» VIEW BLOG Amish Records Blog
Irene_Rible on 04/14/2010 at 09:00AM
Amish Records was founded in Pennsylvania and began releasing 7"s in 1994. Since then they've moved to New York and have accumulated an eclectic catalog of music rooted in the folk tradition, ranging from Oakley Hall's harmonized bluegrass-inspired Americana to the spacious psychedelic soundscapes of Hall of Fame (Dan Brown/Samara Lubelski/Theo Angell); from Bird Show's electronic/jazz meditations to Black Taj's Chapel Hill-style classic rock reinterpretations.
Before I say anything more, I've been warned by the Amish website: "we'd rather be listening to records than reading what blogs and/or bad music writers are championing as the 'new best thing since [fill in the blank].' Though these terms are often bandied about as signifiers of cool or as a coded form of insider-speak, very little holds up through time. Don't embarass yourself or your music by catering to these trends. Have you seen what today is being pimped as 'New Weird America'? To us, it looks like a bunch of kids dressing up for Halloween and playing Manson while their parents are away on business."
For a label that's been releasing various strains of folk music from the beginning, it's easy to understand their distaste for such trend-mongering. At least no one on the Amish label has appeared on a Volkswagen commercial or is dating Chloe Sevigny, Winona Ryder, or an Olsen twin. Let's hope it stays that way.
That being said, one could call Amish an early supporter of "New Weird America". However, as much as that genre has been touted as a community or a movement, music catagorized this way mostly reminds me of a person or place that existed long ago, someone or someplace just beyond the horizon, or maybe more accurately no one and no place at all.
Mike Wexler makes just such out of time and place music on his records. "I'd Like to Solve the Puzzle" was my introduction to his songs, his idiosyncratic vocals and mystical lyrics sounding like a sober Devendra Banhart or a warlock incarnation of Jeff Mangum. There's something refined, almost chivalrous about his songs, I can almost imagine him kneeling in a medieval tapestry. Like what a court composer would play as two lovers lock eyes in a Shakespearean tragedy, romantic longings weighted down by premonitions of ensuing futility. Wexler paired with Jordi Wheeler from The Occasion for an acoustic set on Hatch's show on WFMU a few years ago that is archived here.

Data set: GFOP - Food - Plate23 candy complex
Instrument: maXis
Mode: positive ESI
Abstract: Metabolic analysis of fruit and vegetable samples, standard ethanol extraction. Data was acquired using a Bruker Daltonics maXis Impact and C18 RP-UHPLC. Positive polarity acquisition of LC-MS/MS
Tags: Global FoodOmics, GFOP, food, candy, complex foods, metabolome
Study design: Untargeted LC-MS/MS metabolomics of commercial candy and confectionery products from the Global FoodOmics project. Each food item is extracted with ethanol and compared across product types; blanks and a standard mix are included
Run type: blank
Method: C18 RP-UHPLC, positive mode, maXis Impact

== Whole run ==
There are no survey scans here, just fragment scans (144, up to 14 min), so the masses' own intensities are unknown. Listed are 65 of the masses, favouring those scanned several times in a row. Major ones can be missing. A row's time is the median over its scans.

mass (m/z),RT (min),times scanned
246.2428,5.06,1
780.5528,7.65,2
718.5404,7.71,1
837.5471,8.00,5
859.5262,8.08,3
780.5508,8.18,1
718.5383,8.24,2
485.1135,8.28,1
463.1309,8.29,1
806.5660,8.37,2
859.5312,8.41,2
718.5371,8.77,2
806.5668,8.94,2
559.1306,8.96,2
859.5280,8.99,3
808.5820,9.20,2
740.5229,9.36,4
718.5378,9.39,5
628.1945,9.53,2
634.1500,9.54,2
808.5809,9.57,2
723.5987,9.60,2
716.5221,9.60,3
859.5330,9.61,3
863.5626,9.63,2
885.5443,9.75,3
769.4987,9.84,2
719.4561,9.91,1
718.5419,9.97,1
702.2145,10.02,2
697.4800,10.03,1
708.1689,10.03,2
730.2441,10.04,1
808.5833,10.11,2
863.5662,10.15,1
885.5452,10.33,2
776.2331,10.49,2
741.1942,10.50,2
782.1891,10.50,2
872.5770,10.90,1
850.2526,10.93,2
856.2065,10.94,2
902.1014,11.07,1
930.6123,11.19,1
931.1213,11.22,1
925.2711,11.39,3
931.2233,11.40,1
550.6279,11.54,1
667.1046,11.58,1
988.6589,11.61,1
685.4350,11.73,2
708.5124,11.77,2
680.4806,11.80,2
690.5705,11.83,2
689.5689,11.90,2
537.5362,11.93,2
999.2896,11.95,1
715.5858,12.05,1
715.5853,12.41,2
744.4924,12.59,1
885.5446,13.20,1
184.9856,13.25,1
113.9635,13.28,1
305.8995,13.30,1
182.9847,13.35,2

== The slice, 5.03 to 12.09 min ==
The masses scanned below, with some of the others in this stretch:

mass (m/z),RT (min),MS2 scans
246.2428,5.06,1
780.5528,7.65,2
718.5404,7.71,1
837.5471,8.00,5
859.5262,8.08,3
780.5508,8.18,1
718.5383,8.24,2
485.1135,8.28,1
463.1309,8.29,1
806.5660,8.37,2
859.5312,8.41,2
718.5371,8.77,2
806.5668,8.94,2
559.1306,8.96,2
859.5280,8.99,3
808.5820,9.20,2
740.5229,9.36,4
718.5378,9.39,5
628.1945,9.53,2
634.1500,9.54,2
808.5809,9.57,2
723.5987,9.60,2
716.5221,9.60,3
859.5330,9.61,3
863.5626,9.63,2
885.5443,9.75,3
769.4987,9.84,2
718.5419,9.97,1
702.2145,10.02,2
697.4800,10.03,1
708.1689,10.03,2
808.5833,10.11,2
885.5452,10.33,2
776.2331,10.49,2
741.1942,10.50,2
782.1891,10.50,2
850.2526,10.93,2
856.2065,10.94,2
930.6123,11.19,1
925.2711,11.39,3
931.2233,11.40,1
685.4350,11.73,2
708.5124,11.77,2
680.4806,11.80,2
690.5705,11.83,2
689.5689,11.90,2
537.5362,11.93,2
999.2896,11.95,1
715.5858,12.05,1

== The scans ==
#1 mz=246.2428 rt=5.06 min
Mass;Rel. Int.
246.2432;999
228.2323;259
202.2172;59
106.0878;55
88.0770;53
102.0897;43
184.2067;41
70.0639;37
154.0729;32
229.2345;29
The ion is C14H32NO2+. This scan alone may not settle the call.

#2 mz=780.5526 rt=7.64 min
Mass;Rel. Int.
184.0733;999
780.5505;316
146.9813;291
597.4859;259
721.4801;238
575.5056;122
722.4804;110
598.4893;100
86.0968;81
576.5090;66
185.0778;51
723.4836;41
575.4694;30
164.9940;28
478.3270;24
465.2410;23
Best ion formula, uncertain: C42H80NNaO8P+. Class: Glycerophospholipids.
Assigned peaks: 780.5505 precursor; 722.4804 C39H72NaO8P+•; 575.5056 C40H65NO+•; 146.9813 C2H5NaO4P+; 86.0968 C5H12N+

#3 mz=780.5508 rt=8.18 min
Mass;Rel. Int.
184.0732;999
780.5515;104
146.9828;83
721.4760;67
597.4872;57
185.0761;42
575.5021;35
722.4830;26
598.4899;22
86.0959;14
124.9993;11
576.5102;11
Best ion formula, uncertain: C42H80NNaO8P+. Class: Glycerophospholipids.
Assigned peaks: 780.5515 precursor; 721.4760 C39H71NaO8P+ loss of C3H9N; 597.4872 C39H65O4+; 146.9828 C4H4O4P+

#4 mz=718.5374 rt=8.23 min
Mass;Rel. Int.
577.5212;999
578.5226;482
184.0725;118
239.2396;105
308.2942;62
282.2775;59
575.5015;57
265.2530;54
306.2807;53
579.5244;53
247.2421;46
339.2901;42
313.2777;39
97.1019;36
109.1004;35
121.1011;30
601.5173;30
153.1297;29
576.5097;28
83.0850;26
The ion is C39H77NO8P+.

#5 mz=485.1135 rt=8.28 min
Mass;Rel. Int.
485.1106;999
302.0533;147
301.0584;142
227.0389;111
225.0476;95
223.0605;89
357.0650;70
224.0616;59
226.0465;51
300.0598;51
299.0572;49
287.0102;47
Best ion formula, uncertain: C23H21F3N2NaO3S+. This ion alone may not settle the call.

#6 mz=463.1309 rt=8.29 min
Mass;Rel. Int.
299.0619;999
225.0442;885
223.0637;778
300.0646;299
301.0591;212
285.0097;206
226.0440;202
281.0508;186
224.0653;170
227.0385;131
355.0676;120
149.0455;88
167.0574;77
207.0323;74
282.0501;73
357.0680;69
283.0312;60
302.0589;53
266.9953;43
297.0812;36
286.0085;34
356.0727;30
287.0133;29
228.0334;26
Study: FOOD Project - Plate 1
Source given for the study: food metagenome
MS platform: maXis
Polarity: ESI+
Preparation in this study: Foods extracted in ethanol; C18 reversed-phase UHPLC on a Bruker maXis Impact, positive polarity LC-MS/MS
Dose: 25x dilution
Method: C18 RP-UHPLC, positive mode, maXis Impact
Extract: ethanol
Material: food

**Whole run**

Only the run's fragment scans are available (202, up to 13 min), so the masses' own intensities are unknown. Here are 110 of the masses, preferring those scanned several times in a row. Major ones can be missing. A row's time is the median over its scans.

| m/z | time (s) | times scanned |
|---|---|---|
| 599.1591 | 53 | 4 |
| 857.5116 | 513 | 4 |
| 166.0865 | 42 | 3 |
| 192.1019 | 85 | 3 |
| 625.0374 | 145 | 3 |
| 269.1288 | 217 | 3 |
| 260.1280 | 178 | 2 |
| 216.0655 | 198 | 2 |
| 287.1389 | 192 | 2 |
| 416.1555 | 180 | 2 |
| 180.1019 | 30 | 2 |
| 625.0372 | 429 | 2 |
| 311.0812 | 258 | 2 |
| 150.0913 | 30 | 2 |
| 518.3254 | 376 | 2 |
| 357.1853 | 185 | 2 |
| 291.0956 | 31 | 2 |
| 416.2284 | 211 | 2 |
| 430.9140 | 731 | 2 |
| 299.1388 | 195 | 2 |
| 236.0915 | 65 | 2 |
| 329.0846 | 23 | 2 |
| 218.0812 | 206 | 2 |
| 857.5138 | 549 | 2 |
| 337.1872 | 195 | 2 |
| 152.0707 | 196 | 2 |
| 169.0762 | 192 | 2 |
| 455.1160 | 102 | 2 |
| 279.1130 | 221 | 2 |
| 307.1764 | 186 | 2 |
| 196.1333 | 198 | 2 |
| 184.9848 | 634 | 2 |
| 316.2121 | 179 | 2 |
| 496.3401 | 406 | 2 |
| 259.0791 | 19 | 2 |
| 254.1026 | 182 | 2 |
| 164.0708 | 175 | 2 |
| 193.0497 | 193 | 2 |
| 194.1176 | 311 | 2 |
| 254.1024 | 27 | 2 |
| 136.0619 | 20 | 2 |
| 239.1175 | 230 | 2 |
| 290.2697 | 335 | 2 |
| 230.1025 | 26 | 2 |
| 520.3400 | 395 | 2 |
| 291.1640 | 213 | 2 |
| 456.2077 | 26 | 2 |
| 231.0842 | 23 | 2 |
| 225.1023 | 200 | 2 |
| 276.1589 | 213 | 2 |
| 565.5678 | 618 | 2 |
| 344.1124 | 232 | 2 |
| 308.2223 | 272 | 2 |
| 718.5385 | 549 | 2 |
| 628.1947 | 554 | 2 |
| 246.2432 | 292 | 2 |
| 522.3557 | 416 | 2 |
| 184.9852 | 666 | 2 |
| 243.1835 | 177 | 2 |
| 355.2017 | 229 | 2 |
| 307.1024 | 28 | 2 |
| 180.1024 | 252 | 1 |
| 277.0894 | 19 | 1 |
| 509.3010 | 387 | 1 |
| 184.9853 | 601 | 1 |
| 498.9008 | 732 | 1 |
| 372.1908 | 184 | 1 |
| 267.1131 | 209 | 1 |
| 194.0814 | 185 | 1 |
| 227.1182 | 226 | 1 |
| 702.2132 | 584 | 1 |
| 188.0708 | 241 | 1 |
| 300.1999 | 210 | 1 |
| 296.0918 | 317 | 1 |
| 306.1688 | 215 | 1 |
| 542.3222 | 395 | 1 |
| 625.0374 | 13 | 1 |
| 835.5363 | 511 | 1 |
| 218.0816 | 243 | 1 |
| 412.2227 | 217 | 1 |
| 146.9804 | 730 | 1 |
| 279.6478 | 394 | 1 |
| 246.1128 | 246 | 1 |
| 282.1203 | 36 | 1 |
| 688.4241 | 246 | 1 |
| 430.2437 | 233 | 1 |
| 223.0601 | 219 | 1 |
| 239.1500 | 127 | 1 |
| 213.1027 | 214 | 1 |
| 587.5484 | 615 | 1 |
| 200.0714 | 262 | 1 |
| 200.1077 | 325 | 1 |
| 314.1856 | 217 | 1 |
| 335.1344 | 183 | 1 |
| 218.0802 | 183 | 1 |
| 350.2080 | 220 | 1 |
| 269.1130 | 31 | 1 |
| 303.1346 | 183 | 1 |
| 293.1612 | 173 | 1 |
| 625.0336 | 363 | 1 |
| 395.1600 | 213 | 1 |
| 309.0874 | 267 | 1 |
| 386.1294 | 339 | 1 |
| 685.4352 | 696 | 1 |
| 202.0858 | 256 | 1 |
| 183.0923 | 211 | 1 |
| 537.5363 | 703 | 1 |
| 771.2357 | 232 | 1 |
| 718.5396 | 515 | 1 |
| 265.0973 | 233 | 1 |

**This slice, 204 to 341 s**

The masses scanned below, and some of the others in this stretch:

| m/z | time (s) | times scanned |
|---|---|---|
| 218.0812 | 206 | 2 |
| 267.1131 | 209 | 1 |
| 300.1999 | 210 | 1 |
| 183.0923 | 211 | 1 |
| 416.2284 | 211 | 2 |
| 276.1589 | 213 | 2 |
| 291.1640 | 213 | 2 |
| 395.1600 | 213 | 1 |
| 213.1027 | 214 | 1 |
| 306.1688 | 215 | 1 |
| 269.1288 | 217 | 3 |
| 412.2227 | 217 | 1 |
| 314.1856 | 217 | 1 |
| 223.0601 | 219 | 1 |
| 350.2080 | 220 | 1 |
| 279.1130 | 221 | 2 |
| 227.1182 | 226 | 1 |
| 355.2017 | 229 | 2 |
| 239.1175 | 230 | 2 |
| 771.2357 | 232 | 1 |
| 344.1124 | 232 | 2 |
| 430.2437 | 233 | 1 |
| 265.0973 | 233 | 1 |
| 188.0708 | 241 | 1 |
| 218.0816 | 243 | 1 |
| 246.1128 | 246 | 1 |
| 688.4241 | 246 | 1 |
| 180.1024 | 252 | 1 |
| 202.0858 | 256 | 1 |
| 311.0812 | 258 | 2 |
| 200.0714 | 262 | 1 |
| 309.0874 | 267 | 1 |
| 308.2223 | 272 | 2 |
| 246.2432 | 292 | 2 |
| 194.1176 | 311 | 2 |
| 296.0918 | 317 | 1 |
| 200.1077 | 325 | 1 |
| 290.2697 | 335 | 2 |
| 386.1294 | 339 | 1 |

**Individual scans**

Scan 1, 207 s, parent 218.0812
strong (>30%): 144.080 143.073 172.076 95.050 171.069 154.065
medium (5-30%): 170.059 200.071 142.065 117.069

WFMU has had the good fortune to host several other artists from the Amish label that are now available to download on the FMA such as Theo Angell's performance on Maria Levitsky's Show. Angell began playing experimental folk music with Hall of Fame, but unlike Wexler his approach to folk is rougher, like something you might find on a field recording of primitive American music. His music facilitates somber meditations, like the mist in an early morning forest, obsfuscated shards of light wrangle to wake up the day from the night, yet these songs feel as comforting as mate and oatmeal on a wood stove. I never would have guessed all this was emanating from a Brooklyn loft as his ethos still seems firmly planted in his rural hometown in Oregon. Some of Angell's collaborators have also made appearances on WFMU, including P.G. Six and Hall of Fame on Irene Trudel's Show and The Stork's Club, respectively.